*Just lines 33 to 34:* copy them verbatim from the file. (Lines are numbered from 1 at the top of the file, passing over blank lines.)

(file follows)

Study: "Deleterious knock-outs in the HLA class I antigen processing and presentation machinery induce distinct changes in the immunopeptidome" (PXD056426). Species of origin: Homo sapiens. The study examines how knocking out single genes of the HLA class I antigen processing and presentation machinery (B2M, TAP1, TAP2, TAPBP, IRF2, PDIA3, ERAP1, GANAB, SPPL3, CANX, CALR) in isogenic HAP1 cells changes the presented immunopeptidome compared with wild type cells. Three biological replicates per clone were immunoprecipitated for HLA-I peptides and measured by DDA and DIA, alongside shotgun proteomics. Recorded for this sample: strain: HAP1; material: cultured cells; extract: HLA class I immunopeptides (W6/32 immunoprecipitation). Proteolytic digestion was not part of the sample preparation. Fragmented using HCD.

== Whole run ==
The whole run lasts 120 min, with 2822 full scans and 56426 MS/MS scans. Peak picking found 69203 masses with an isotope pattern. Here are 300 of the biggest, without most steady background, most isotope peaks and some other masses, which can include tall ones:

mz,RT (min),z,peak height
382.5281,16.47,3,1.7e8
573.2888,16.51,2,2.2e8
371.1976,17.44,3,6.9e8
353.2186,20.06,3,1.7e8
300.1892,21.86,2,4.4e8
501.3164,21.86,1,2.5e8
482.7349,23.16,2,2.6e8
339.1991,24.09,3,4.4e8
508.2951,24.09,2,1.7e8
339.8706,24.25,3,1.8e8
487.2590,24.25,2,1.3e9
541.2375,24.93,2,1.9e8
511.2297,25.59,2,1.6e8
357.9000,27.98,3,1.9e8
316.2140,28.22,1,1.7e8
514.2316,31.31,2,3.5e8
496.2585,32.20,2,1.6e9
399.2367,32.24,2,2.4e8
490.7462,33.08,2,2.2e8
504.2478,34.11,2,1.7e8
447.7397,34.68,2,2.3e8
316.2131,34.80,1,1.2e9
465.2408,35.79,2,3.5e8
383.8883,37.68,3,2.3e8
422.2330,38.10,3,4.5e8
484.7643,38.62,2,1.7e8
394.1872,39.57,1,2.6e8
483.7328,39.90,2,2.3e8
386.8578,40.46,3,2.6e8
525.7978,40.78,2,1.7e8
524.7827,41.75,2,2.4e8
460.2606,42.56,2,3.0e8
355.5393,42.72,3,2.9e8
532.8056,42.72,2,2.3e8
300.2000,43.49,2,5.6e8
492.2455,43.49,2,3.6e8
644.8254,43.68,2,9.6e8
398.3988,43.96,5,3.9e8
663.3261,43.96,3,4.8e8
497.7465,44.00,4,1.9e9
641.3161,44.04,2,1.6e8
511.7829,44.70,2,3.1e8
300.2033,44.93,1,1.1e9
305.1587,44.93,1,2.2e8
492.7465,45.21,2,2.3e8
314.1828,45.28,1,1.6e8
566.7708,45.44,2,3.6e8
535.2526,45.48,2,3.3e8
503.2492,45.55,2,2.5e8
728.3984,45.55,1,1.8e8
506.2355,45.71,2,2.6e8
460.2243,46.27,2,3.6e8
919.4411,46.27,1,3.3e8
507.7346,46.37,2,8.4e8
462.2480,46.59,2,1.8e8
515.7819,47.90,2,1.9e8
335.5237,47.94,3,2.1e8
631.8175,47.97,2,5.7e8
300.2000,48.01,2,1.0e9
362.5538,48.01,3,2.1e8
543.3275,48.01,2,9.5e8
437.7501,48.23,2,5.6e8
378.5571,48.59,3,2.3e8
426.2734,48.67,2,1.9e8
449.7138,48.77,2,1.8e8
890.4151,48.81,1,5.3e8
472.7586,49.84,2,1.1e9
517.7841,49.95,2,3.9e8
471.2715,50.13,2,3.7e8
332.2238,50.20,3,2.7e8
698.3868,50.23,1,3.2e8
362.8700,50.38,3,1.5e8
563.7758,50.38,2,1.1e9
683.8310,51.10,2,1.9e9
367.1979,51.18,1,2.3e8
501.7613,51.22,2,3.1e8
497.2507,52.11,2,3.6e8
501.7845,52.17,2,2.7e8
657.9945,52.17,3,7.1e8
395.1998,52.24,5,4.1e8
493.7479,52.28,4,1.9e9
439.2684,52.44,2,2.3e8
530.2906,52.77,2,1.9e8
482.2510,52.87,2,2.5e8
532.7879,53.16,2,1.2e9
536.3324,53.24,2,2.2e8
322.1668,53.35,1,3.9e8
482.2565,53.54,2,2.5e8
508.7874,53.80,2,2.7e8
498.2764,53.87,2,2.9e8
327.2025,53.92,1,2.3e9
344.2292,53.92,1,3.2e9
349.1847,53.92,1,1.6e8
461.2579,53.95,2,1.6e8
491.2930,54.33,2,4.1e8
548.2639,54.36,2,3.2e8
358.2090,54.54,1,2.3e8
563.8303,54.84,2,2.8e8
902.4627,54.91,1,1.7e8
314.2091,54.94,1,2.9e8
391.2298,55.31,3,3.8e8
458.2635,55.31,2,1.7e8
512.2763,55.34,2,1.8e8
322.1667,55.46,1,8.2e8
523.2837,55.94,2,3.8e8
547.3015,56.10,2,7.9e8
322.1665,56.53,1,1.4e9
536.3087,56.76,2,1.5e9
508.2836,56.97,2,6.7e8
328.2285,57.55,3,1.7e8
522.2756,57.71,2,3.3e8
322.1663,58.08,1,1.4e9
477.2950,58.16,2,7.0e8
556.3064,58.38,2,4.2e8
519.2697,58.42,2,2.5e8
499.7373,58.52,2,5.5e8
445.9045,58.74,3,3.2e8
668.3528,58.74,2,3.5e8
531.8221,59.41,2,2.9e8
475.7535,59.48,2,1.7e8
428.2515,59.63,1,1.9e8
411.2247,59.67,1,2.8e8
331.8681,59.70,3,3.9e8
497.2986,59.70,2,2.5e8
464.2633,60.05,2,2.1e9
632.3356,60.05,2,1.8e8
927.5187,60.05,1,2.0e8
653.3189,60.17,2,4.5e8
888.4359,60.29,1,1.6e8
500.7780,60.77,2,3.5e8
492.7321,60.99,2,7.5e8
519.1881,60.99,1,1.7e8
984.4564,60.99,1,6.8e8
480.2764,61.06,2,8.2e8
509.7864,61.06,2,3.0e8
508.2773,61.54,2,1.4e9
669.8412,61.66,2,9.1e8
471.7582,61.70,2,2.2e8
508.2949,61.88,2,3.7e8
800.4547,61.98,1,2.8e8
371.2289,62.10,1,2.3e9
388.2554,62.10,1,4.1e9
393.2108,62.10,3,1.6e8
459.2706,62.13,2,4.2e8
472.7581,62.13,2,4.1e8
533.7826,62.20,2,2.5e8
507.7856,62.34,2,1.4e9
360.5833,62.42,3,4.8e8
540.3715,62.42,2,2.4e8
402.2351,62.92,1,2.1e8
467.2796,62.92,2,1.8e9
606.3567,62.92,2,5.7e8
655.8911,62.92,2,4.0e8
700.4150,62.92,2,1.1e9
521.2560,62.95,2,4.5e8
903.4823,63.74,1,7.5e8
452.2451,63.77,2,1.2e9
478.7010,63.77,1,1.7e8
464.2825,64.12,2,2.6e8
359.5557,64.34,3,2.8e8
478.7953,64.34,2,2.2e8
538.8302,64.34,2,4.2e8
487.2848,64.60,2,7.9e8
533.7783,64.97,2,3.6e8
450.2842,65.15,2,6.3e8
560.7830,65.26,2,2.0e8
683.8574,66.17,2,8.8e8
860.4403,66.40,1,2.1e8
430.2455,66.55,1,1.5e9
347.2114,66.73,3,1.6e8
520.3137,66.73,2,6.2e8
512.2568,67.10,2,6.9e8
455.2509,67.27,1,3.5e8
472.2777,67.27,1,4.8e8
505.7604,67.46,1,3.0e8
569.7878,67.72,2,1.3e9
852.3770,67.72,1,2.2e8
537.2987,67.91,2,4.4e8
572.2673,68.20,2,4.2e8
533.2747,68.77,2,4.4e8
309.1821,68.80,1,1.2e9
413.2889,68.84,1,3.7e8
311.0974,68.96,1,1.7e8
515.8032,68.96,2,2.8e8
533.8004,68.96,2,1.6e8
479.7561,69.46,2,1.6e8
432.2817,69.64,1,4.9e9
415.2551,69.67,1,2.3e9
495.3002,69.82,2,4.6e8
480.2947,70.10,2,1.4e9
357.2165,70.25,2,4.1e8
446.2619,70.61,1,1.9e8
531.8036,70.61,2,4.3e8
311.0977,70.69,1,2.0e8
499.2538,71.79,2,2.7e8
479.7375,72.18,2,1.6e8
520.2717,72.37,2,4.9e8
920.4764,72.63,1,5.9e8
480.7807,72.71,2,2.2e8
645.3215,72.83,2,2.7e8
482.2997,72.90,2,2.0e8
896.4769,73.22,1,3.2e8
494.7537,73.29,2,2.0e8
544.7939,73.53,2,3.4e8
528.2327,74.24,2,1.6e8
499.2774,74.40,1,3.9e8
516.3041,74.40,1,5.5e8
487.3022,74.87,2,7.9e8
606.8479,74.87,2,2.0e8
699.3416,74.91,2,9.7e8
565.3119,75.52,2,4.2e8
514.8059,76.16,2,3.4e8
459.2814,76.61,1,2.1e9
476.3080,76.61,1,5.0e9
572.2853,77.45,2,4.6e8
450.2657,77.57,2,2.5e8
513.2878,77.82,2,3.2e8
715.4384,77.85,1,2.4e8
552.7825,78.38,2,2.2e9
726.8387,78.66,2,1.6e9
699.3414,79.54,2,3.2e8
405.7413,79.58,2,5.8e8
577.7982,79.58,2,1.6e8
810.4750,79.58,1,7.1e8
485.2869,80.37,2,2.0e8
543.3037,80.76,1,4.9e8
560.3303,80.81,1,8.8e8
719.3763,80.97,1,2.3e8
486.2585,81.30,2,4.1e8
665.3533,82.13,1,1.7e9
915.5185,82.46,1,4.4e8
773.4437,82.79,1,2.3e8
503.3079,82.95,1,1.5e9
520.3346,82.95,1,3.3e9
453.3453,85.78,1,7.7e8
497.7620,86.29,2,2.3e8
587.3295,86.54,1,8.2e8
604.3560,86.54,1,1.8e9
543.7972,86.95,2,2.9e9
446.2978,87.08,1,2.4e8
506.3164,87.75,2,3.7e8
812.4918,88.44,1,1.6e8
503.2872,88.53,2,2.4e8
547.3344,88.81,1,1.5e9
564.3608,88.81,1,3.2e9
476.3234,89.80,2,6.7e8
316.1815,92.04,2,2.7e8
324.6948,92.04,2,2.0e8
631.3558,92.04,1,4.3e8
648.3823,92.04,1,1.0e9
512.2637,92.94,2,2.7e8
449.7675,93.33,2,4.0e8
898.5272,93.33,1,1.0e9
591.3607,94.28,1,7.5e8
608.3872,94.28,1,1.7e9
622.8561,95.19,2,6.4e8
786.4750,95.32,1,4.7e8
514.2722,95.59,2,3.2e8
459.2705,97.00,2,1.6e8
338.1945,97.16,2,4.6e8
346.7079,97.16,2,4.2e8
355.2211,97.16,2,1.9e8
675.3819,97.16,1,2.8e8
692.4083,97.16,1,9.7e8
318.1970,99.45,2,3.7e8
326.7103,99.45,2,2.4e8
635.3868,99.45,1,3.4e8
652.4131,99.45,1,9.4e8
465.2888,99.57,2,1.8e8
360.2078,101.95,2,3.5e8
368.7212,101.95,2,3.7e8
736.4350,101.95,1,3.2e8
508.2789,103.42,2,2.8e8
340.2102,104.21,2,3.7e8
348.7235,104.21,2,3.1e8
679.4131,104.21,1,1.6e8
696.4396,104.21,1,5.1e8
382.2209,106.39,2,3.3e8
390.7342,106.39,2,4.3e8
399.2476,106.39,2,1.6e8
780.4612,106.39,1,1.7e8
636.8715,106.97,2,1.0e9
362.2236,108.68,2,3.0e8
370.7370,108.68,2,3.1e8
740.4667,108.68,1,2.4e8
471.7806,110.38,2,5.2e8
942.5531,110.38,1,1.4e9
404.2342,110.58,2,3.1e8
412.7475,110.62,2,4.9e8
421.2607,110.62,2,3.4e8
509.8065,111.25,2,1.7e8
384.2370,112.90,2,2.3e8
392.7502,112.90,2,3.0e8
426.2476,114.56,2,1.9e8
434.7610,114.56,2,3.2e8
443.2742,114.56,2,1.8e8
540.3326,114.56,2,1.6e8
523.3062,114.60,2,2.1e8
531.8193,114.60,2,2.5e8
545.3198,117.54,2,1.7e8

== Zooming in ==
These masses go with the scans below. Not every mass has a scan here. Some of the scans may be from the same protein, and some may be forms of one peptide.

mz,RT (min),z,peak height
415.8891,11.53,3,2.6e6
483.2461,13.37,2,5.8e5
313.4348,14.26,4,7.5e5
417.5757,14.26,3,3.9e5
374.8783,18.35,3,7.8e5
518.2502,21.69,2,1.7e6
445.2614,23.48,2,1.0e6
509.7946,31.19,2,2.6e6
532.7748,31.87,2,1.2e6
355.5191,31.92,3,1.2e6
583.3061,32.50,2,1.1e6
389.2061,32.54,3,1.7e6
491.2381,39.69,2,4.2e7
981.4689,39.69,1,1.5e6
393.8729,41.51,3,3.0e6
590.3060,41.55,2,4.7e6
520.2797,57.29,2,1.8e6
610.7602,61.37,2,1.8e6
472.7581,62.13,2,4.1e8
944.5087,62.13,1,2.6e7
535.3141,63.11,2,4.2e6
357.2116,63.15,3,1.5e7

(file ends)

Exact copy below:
386.8578,40.46,3,2.6e8
525.7978,40.78,2,1.7e8